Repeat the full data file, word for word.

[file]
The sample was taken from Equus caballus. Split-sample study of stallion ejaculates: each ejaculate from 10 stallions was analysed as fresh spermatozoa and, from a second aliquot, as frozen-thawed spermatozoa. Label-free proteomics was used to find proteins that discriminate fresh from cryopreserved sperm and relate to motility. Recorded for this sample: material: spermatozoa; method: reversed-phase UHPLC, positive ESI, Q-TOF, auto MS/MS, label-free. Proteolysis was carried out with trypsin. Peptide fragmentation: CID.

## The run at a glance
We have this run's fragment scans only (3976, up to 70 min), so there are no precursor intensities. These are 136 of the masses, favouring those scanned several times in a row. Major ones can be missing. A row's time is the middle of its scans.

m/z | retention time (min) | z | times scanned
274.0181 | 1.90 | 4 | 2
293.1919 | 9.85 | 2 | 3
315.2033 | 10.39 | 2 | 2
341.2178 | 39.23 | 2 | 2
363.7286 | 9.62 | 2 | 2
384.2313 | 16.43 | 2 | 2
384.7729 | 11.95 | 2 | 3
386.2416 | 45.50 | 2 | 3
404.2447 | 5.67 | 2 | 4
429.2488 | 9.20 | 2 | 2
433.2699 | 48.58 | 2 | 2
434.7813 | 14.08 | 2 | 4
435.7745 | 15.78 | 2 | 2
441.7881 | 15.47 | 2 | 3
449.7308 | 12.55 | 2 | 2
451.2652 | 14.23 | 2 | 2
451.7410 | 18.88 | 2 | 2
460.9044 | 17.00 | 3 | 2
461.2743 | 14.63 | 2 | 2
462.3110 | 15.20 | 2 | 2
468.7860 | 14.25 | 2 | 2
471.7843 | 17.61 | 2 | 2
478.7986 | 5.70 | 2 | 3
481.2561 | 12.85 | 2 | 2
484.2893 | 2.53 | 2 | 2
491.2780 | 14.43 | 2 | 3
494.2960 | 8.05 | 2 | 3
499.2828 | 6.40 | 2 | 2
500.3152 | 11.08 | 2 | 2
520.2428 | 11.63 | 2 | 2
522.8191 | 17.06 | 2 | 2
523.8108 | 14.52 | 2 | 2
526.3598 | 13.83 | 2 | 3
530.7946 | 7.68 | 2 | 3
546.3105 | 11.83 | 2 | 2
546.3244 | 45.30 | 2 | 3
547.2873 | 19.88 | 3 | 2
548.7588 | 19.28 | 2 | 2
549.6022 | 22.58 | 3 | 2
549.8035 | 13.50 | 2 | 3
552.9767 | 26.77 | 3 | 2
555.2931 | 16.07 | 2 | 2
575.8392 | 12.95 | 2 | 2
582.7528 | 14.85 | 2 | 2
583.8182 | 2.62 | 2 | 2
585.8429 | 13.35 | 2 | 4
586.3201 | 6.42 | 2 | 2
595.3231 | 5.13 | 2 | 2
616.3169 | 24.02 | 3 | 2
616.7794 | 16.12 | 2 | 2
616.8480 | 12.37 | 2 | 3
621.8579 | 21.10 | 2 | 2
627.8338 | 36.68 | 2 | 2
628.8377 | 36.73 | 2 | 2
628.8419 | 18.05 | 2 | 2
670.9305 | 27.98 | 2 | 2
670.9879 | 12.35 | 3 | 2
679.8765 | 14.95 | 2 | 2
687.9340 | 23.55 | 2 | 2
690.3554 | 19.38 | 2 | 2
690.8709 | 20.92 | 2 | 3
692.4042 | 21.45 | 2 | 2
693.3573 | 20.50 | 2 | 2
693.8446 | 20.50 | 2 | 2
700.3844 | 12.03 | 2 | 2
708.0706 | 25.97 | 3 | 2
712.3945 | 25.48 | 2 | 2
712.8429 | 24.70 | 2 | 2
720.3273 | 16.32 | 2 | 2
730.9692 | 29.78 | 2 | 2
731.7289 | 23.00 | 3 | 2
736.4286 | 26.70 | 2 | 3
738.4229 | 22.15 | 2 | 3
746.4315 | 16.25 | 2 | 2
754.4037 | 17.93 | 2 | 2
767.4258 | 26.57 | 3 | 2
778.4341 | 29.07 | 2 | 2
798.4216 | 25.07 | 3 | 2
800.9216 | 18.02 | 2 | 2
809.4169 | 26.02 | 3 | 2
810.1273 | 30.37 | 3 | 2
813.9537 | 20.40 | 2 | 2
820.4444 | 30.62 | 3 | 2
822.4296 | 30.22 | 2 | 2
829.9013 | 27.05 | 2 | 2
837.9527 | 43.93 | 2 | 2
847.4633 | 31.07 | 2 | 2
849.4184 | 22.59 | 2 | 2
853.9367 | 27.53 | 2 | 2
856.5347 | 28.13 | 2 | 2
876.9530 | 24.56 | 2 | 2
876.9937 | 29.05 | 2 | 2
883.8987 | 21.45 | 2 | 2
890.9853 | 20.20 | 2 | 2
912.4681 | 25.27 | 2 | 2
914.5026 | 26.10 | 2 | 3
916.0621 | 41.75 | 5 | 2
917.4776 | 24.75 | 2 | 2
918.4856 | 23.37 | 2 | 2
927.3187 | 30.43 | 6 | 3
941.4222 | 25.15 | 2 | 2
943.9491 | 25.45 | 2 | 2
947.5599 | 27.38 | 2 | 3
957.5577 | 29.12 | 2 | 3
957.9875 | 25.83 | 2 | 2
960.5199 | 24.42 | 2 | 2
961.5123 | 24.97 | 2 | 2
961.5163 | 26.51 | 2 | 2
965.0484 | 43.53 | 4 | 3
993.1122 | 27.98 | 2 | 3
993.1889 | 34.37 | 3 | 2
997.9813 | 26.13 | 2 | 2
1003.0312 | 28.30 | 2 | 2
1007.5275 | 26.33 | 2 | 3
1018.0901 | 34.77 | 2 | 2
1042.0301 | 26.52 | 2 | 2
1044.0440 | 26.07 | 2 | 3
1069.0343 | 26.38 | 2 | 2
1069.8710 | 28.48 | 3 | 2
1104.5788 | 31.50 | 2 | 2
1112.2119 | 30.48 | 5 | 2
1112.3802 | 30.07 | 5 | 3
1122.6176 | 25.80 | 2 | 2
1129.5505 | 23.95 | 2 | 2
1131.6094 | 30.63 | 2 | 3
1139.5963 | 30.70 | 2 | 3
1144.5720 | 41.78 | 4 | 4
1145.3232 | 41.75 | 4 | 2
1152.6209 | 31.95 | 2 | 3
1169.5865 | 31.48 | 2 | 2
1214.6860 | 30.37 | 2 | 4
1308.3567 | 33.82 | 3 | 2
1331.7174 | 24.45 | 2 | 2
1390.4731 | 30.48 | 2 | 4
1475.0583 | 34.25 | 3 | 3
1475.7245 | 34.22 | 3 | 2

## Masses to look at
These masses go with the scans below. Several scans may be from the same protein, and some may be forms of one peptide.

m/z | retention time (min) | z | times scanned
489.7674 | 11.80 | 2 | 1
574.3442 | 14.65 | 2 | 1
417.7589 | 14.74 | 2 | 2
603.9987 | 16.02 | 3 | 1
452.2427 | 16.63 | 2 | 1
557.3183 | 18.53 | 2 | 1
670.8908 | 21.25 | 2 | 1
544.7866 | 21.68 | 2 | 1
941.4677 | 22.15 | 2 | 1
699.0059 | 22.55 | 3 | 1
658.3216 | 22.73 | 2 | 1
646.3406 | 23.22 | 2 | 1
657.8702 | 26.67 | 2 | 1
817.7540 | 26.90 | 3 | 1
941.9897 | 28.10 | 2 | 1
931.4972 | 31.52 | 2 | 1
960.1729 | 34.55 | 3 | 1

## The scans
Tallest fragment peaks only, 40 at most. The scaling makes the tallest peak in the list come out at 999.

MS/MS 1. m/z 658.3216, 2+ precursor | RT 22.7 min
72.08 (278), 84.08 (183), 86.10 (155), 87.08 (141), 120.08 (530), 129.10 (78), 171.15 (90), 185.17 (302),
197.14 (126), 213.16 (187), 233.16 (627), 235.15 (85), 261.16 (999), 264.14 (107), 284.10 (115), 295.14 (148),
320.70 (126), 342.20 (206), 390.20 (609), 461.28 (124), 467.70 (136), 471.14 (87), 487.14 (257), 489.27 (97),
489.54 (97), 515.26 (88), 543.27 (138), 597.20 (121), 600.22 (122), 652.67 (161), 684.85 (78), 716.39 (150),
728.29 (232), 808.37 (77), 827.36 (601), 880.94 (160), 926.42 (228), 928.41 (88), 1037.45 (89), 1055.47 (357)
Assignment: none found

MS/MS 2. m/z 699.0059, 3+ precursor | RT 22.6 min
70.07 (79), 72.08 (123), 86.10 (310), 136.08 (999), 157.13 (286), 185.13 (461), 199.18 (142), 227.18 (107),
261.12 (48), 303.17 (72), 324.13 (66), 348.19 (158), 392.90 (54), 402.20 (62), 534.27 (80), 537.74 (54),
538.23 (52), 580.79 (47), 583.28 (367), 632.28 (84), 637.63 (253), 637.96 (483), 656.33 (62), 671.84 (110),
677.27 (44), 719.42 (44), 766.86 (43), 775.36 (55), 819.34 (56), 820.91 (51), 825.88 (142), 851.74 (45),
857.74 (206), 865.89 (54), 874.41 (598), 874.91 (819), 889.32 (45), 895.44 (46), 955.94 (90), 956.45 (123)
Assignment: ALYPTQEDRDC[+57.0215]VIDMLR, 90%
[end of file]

The sample was taken from Equus caballus. Split-sample study of stallion ejaculates: each ejaculate from 10 stallions was analysed as fresh spermatozoa and, from a second aliquot, as frozen-thawed spermatozoa. Label-free proteomics was used to find proteins that discriminate fresh from cryopreserved sperm and relate to motility. Recorded for this sample: material: spermatozoa; method: reversed-phase UHPLC, positive ESI, Q-TOF, auto MS/MS, label-free. Proteolysis was carried out with trypsin. Peptide fragmentation: CID.

## The run at a glance
We have this run's fragment scans only (3976, up to 70 min), so there are no precursor intensities. These are 136 of the masses, favouring those scanned several times in a row. Major ones can be missing. A row's time is the middle of its scans.

m/z | retention time (min) | z | times scanned
274.0181 | 1.90 | 4 | 2
293.1919 | 9.85 | 2 | 3
315.2033 | 10.39 | 2 | 2
341.2178 | 39.23 | 2 | 2
363.7286 | 9.62 | 2 | 2
384.2313 | 16.43 | 2 | 2
384.7729 | 11.95 | 2 | 3
386.2416 | 45.50 | 2 | 3
404.2447 | 5.67 | 2 | 4
429.2488 | 9.20 | 2 | 2
433.2699 | 48.58 | 2 | 2
434.7813 | 14.08 | 2 | 4
435.7745 | 15.78 | 2 | 2
441.7881 | 15.47 | 2 | 3
449.7308 | 12.55 | 2 | 2
451.2652 | 14.23 | 2 | 2
451.7410 | 18.88 | 2 | 2
460.9044 | 17.00 | 3 | 2
461.2743 | 14.63 | 2 | 2
462.3110 | 15.20 | 2 | 2
468.7860 | 14.25 | 2 | 2
471.7843 | 17.61 | 2 | 2
478.7986 | 5.70 | 2 | 3
481.2561 | 12.85 | 2 | 2
484.2893 | 2.53 | 2 | 2
491.2780 | 14.43 | 2 | 3
494.2960 | 8.05 | 2 | 3
499.2828 | 6.40 | 2 | 2
500.3152 | 11.08 | 2 | 2
520.2428 | 11.63 | 2 | 2
522.8191 | 17.06 | 2 | 2
523.8108 | 14.52 | 2 | 2
526.3598 | 13.83 | 2 | 3
530.7946 | 7.68 | 2 | 3
546.3105 | 11.83 | 2 | 2
546.3244 | 45.30 | 2 | 3
547.2873 | 19.88 | 3 | 2
548.7588 | 19.28 | 2 | 2
549.6022 | 22.58 | 3 | 2
549.8035 | 13.50 | 2 | 3
552.9767 | 26.77 | 3 | 2
555.2931 | 16.07 | 2 | 2
575.8392 | 12.95 | 2 | 2
582.7528 | 14.85 | 2 | 2
583.8182 | 2.62 | 2 | 2
585.8429 | 13.35 | 2 | 4
586.3201 | 6.42 | 2 | 2
595.3231 | 5.13 | 2 | 2
616.3169 | 24.02 | 3 | 2
616.7794 | 16.12 | 2 | 2
616.8480 | 12.37 | 2 | 3
621.8579 | 21.10 | 2 | 2
627.8338 | 36.68 | 2 | 2
628.8377 | 36.73 | 2 | 2
628.8419 | 18.05 | 2 | 2
670.9305 | 27.98 | 2 | 2
670.9879 | 12.35 | 3 | 2
679.8765 | 14.95 | 2 | 2
687.9340 | 23.55 | 2 | 2
690.3554 | 19.38 | 2 | 2
690.8709 | 20.92 | 2 | 3
692.4042 | 21.45 | 2 | 2
693.3573 | 20.50 | 2 | 2
693.8446 | 20.50 | 2 | 2
700.3844 | 12.03 | 2 | 2
708.0706 | 25.97 | 3 | 2
712.3945 | 25.48 | 2 | 2
712.8429 | 24.70 | 2 | 2
720.3273 | 16.32 | 2 | 2
730.9692 | 29.78 | 2 | 2
731.7289 | 23.00 | 3 | 2
736.4286 | 26.70 | 2 | 3
738.4229 | 22.15 | 2 | 3
746.4315 | 16.25 | 2 | 2
754.4037 | 17.93 | 2 | 2
767.4258 | 26.57 | 3 | 2
778.4341 | 29.07 | 2 | 2
798.4216 | 25.07 | 3 | 2
800.9216 | 18.02 | 2 | 2
809.4169 | 26.02 | 3 | 2
810.1273 | 30.37 | 3 | 2
813.9537 | 20.40 | 2 | 2
820.4444 | 30.62 | 3 | 2
822.4296 | 30.22 | 2 | 2
829.9013 | 27.05 | 2 | 2
837.9527 | 43.93 | 2 | 2
847.4633 | 31.07 | 2 | 2
849.4184 | 22.59 | 2 | 2
853.9367 | 27.53 | 2 | 2
856.5347 | 28.13 | 2 | 2
876.9530 | 24.56 | 2 | 2
876.9937 | 29.05 | 2 | 2
883.8987 | 21.45 | 2 | 2
890.9853 | 20.20 | 2 | 2
912.4681 | 25.27 | 2 | 2
914.5026 | 26.10 | 2 | 3
916.0621 | 41.75 | 5 | 2
917.4776 | 24.75 | 2 | 2
918.4856 | 23.37 | 2 | 2
927.3187 | 30.43 | 6 | 3
941.4222 | 25.15 | 2 | 2
943.9491 | 25.45 | 2 | 2
947.5599 | 27.38 | 2 | 3
957.5577 | 29.12 | 2 | 3
957.9875 | 25.83 | 2 | 2
960.5199 | 24.42 | 2 | 2
961.5123 | 24.97 | 2 | 2
961.5163 | 26.51 | 2 | 2
965.0484 | 43.53 | 4 | 3
993.1122 | 27.98 | 2 | 3
993.1889 | 34.37 | 3 | 2
997.9813 | 26.13 | 2 | 2
1003.0312 | 28.30 | 2 | 2
1007.5275 | 26.33 | 2 | 3
1018.0901 | 34.77 | 2 | 2
1042.0301 | 26.52 | 2 | 2
1044.0440 | 26.07 | 2 | 3
1069.0343 | 26.38 | 2 | 2
1069.8710 | 28.48 | 3 | 2
1104.5788 | 31.50 | 2 | 2
1112.2119 | 30.48 | 5 | 2
1112.3802 | 30.07 | 5 | 3
1122.6176 | 25.80 | 2 | 2
1129.5505 | 23.95 | 2 | 2
1131.6094 | 30.63 | 2 | 3
1139.5963 | 30.70 | 2 | 3
1144.5720 | 41.78 | 4 | 4
1145.3232 | 41.75 | 4 | 2
1152.6209 | 31.95 | 2 | 3
1169.5865 | 31.48 | 2 | 2
1214.6860 | 30.37 | 2 | 4
1308.3567 | 33.82 | 3 | 2
1331.7174 | 24.45 | 2 | 2
1390.4731 | 30.48 | 2 | 4
1475.0583 | 34.25 | 3 | 3
1475.7245 | 34.22 | 3 | 2

## Masses to look at
These masses go with the scans below. Several scans may be from the same protein, and some may be forms of one peptide.

m/z | retention time (min) | z | times scanned
489.7674 | 11.80 | 2 | 1
574.3442 | 14.65 | 2 | 1
417.7589 | 14.74 | 2 | 2
603.9987 | 16.02 | 3 | 1
452.2427 | 16.63 | 2 | 1
557.3183 | 18.53 | 2 | 1
670.8908 | 21.25 | 2 | 1
544.7866 | 21.68 | 2 | 1
941.4677 | 22.15 | 2 | 1
699.0059 | 22.55 | 3 | 1
658.3216 | 22.73 | 2 | 1
646.3406 | 23.22 | 2 | 1
657.8702 | 26.67 | 2 | 1
817.7540 | 26.90 | 3 | 1
941.9897 | 28.10 | 2 | 1
931.4972 | 31.52 | 2 | 1
960.1729 | 34.55 | 3 | 1

## The scans
Tallest fragment peaks only, 40 at most. The scaling makes the tallest peak in the list come out at 999.

MS/MS 1. m/z 658.3216, 2+ precursor | RT 22.7 min
72.08 (278), 84.08 (183), 86.10 (155), 87.08 (141), 120.08 (530), 129.10 (78), 171.15 (90), 185.17 (302),
197.14 (126), 213.16 (187), 233.16 (627), 235.15 (85), 261.16 (999), 264.14 (107), 284.10 (115), 295.14 (148),
320.70 (126), 342.20 (206), 390.20 (609), 461.28 (124), 467.70 (136), 471.14 (87), 487.14 (257), 489.27 (97),
489.54 (97), 515.26 (88), 543.27 (138), 597.20 (121), 600.22 (122), 652.67 (161), 684.85 (78), 716.39 (150),
728.29 (232), 808.37 (77), 827.36 (601), 880.94 (160), 926.42 (228), 928.41 (88), 1037.45 (89), 1055.47 (357)
Assignment: none found

MS/MS 2. m/z 699.0059, 3+ precursor | RT 22.6 min
70.07 (79), 72.08 (123), 86.10 (310), 136.08 (999), 157.13 (286), 185.13 (461), 199.18 (142), 227.18 (107),
261.12 (48), 303.17 (72), 324.13 (66), 348.19 (158), 392.90 (54), 402.20 (62), 534.27 (80), 537.74 (54),
538.23 (52), 580.79 (47), 583.28 (367), 632.28 (84), 637.63 (253), 637.96 (483), 656.33 (62), 671.84 (110),
677.27 (44), 719.42 (44), 766.86 (43), 775.36 (55), 819.34 (56), 820.91 (51), 825.88 (142), 851.74 (45),
857.74 (206), 865.89 (54), 874.41 (598), 874.91 (819), 889.32 (45), 895.44 (46), 955.94 (90), 956.45 (123)
Assignment: ALYPTQEDRDC[+57.0215]VIDMLR, 90%